- Associated Press - Wednesday, August 10, 2016

SIOUX FALLS, S.D. (AP) - The Sioux Falls City Council this week passed on a chance to expand the city’s anti-discrimination laws to include protections for transgender people, a move one advocate likened to “sweeping something under the rug.”

Measures that City Attorney David Pfeifle proposed earlier this year would have banned the city from discriminating against transgender people in its internal hiring decisions, and would have made it a city offense for private employers, landlords or business owners to discriminate against transgender people.

Pfeifle later reversed course, citing South Dakota’s pending involvement in a multistate lawsuit over the Obama administration’s directive to public schools to let transgender students use bathrooms and locker rooms matching their gender identity.

The City Council in June indefinitely tabled the proposals, and council members Tuesday approved changes to employment rules without raising the transgender issue, the Argus Leader newspaper reported (https://argusne.ws/2aLkpIy ). Councilman Pat Starr said many of the changes were simply housekeeping measures, or “cleanup.”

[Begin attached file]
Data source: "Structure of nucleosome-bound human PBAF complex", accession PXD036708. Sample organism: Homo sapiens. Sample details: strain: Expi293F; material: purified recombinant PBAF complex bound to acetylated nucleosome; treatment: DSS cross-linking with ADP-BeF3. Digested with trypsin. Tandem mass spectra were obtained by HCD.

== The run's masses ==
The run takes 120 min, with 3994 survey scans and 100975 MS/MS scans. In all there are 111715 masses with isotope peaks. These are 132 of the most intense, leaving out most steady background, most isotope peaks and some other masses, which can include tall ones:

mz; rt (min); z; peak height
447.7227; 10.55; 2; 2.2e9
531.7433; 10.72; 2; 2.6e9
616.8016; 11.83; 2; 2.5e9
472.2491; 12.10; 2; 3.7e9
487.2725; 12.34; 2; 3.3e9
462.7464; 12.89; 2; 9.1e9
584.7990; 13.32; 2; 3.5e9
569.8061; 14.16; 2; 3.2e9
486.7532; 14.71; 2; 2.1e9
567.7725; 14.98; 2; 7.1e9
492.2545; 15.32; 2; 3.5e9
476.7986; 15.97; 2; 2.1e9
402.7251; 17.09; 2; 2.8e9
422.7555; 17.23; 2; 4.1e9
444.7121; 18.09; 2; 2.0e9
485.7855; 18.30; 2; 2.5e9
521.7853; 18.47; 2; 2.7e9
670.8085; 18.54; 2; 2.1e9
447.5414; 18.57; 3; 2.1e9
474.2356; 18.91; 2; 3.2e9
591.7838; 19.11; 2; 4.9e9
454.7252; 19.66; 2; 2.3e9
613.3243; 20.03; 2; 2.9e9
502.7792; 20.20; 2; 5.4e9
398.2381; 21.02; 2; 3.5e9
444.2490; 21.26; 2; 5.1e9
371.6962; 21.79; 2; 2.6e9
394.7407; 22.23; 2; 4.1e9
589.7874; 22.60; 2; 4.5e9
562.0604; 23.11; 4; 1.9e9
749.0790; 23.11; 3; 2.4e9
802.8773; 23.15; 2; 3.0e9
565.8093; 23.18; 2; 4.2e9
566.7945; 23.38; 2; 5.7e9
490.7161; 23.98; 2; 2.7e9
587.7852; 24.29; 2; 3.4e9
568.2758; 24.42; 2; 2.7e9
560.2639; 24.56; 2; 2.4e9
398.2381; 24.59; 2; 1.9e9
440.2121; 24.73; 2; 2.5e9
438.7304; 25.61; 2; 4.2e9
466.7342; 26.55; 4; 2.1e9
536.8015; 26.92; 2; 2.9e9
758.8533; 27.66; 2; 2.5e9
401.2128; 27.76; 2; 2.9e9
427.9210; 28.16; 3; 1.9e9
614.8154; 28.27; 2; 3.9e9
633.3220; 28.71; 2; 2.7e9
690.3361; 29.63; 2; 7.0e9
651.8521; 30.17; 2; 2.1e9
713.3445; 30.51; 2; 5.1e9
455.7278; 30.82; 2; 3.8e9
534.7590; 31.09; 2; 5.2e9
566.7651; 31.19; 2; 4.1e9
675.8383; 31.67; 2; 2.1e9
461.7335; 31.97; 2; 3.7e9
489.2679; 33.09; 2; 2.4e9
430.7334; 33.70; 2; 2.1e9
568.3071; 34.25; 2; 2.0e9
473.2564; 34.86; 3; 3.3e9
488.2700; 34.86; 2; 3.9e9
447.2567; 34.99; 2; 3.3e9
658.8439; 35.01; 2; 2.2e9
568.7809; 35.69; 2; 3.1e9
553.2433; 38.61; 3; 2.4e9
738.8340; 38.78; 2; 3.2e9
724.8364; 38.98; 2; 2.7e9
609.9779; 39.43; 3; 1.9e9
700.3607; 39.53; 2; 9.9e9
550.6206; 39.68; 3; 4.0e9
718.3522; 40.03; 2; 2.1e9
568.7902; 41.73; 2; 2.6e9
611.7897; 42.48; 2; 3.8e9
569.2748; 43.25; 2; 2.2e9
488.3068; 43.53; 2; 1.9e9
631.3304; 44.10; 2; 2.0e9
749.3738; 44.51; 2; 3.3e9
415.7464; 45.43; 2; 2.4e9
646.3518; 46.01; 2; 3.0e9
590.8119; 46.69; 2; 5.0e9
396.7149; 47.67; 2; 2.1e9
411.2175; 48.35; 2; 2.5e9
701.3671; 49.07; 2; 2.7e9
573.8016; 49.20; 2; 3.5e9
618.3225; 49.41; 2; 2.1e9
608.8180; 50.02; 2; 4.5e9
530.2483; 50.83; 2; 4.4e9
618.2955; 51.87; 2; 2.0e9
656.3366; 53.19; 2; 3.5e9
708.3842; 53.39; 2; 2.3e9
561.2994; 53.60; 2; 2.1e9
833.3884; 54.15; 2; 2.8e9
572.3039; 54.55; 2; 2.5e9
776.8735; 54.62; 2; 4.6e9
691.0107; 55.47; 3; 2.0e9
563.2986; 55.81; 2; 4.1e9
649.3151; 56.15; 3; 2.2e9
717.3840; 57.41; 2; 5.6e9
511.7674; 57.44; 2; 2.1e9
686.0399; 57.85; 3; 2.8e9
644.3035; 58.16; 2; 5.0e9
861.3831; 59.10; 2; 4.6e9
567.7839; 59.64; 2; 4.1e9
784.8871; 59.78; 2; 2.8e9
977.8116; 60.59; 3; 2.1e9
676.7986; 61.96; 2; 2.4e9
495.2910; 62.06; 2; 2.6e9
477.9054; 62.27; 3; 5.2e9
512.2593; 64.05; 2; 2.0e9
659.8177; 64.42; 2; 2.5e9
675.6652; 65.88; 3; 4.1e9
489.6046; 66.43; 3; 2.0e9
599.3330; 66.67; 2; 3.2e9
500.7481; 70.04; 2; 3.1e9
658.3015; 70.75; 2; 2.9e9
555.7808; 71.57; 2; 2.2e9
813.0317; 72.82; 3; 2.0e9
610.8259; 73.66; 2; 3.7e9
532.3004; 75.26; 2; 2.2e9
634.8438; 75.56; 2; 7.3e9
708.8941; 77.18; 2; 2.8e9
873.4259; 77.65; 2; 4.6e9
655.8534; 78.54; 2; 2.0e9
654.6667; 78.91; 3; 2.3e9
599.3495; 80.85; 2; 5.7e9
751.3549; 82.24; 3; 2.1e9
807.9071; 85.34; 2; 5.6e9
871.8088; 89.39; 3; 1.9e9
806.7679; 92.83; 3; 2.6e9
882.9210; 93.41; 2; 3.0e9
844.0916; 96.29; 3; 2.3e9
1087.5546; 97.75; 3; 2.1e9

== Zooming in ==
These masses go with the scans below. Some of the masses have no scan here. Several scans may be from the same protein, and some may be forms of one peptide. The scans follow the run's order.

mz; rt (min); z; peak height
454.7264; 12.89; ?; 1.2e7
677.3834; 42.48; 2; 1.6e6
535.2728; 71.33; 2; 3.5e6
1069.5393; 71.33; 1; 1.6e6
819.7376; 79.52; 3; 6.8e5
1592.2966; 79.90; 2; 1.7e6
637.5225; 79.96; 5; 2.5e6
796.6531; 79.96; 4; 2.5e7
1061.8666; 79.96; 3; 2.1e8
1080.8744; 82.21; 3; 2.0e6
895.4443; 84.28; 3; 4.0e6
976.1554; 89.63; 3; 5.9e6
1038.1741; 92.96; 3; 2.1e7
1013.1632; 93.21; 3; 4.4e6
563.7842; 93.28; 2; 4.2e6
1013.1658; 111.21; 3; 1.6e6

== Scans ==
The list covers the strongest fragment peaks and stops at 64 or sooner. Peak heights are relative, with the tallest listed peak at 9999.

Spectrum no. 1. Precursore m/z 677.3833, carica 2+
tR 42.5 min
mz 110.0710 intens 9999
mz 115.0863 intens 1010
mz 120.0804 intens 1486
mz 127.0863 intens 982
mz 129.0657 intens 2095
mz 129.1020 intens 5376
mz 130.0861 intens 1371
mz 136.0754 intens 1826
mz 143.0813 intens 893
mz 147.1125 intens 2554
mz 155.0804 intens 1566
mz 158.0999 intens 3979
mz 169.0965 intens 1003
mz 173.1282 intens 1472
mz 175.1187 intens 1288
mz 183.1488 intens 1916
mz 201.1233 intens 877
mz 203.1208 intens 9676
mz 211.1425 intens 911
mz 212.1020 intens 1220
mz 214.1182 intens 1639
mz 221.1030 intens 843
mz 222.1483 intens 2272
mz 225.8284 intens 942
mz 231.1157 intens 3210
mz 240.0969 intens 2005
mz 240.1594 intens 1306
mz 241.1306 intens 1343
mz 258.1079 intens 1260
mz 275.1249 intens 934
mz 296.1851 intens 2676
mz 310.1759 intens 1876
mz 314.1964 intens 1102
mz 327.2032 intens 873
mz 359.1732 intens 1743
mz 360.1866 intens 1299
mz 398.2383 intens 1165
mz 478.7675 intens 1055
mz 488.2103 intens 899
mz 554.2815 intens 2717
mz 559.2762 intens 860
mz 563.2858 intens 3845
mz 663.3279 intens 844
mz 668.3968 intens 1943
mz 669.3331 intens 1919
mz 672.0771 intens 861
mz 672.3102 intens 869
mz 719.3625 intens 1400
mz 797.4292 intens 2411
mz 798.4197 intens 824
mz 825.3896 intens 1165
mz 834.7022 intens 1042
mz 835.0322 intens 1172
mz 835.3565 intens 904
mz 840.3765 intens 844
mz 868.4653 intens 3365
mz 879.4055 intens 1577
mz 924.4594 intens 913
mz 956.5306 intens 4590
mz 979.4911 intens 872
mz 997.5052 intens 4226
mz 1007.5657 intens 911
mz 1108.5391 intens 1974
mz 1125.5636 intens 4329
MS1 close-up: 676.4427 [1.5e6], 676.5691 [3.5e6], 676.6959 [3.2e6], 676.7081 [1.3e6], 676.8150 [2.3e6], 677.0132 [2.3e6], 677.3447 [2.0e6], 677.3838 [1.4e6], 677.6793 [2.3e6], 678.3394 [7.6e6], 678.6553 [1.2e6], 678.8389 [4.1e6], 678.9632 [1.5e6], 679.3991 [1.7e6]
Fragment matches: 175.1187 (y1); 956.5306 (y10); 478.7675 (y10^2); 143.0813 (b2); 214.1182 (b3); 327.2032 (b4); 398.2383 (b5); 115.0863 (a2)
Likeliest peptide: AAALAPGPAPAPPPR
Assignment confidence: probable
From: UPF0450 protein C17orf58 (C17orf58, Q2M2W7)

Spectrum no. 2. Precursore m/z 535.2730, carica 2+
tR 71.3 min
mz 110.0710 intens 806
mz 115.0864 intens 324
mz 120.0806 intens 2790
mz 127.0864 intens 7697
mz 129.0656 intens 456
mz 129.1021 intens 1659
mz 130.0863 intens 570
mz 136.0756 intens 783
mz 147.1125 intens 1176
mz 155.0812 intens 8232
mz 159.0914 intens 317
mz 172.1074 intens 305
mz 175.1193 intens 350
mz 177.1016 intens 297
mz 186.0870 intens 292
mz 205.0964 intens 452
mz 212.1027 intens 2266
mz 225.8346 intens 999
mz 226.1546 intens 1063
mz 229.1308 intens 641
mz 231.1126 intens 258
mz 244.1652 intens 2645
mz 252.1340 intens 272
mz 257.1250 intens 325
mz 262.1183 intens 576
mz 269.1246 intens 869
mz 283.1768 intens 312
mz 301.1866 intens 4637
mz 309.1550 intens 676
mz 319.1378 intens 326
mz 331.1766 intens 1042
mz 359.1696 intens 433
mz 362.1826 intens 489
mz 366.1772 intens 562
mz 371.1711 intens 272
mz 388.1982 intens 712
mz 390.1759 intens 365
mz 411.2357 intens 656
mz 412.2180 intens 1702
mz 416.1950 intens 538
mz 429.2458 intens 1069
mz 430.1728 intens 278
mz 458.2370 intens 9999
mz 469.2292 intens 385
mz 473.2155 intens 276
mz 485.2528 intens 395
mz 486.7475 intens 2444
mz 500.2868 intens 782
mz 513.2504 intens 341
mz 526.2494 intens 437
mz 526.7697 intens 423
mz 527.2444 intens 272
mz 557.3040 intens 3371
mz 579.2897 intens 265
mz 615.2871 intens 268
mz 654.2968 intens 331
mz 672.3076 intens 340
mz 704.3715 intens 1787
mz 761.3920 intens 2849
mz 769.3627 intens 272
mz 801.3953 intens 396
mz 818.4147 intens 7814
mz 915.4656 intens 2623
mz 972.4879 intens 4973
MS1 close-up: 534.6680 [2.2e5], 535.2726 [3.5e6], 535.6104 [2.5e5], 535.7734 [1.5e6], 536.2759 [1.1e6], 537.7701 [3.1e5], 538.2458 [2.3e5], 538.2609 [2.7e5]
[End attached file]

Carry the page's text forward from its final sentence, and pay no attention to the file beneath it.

Ashley Joubert-Gaddis, operations director for the Sioux Falls-based Center for Equality, said “sweeping something under the rug is not going to make it go away.”

Assistant City Attorney Paul Bengford said he did not know whether the council might vote on transgender protection language in the future.

The city touts equal rights for transgender workers in an equal employment opportunity statement posted on the city website, but there is nothing written in law to back up the claim.

“It’s like a mask, you know?” Joubert-Gaddis said. “It’s about the city wanting to be perceived as a more progressive and forward-moving community.”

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Information from: Argus Leader, https://www.argusleader.com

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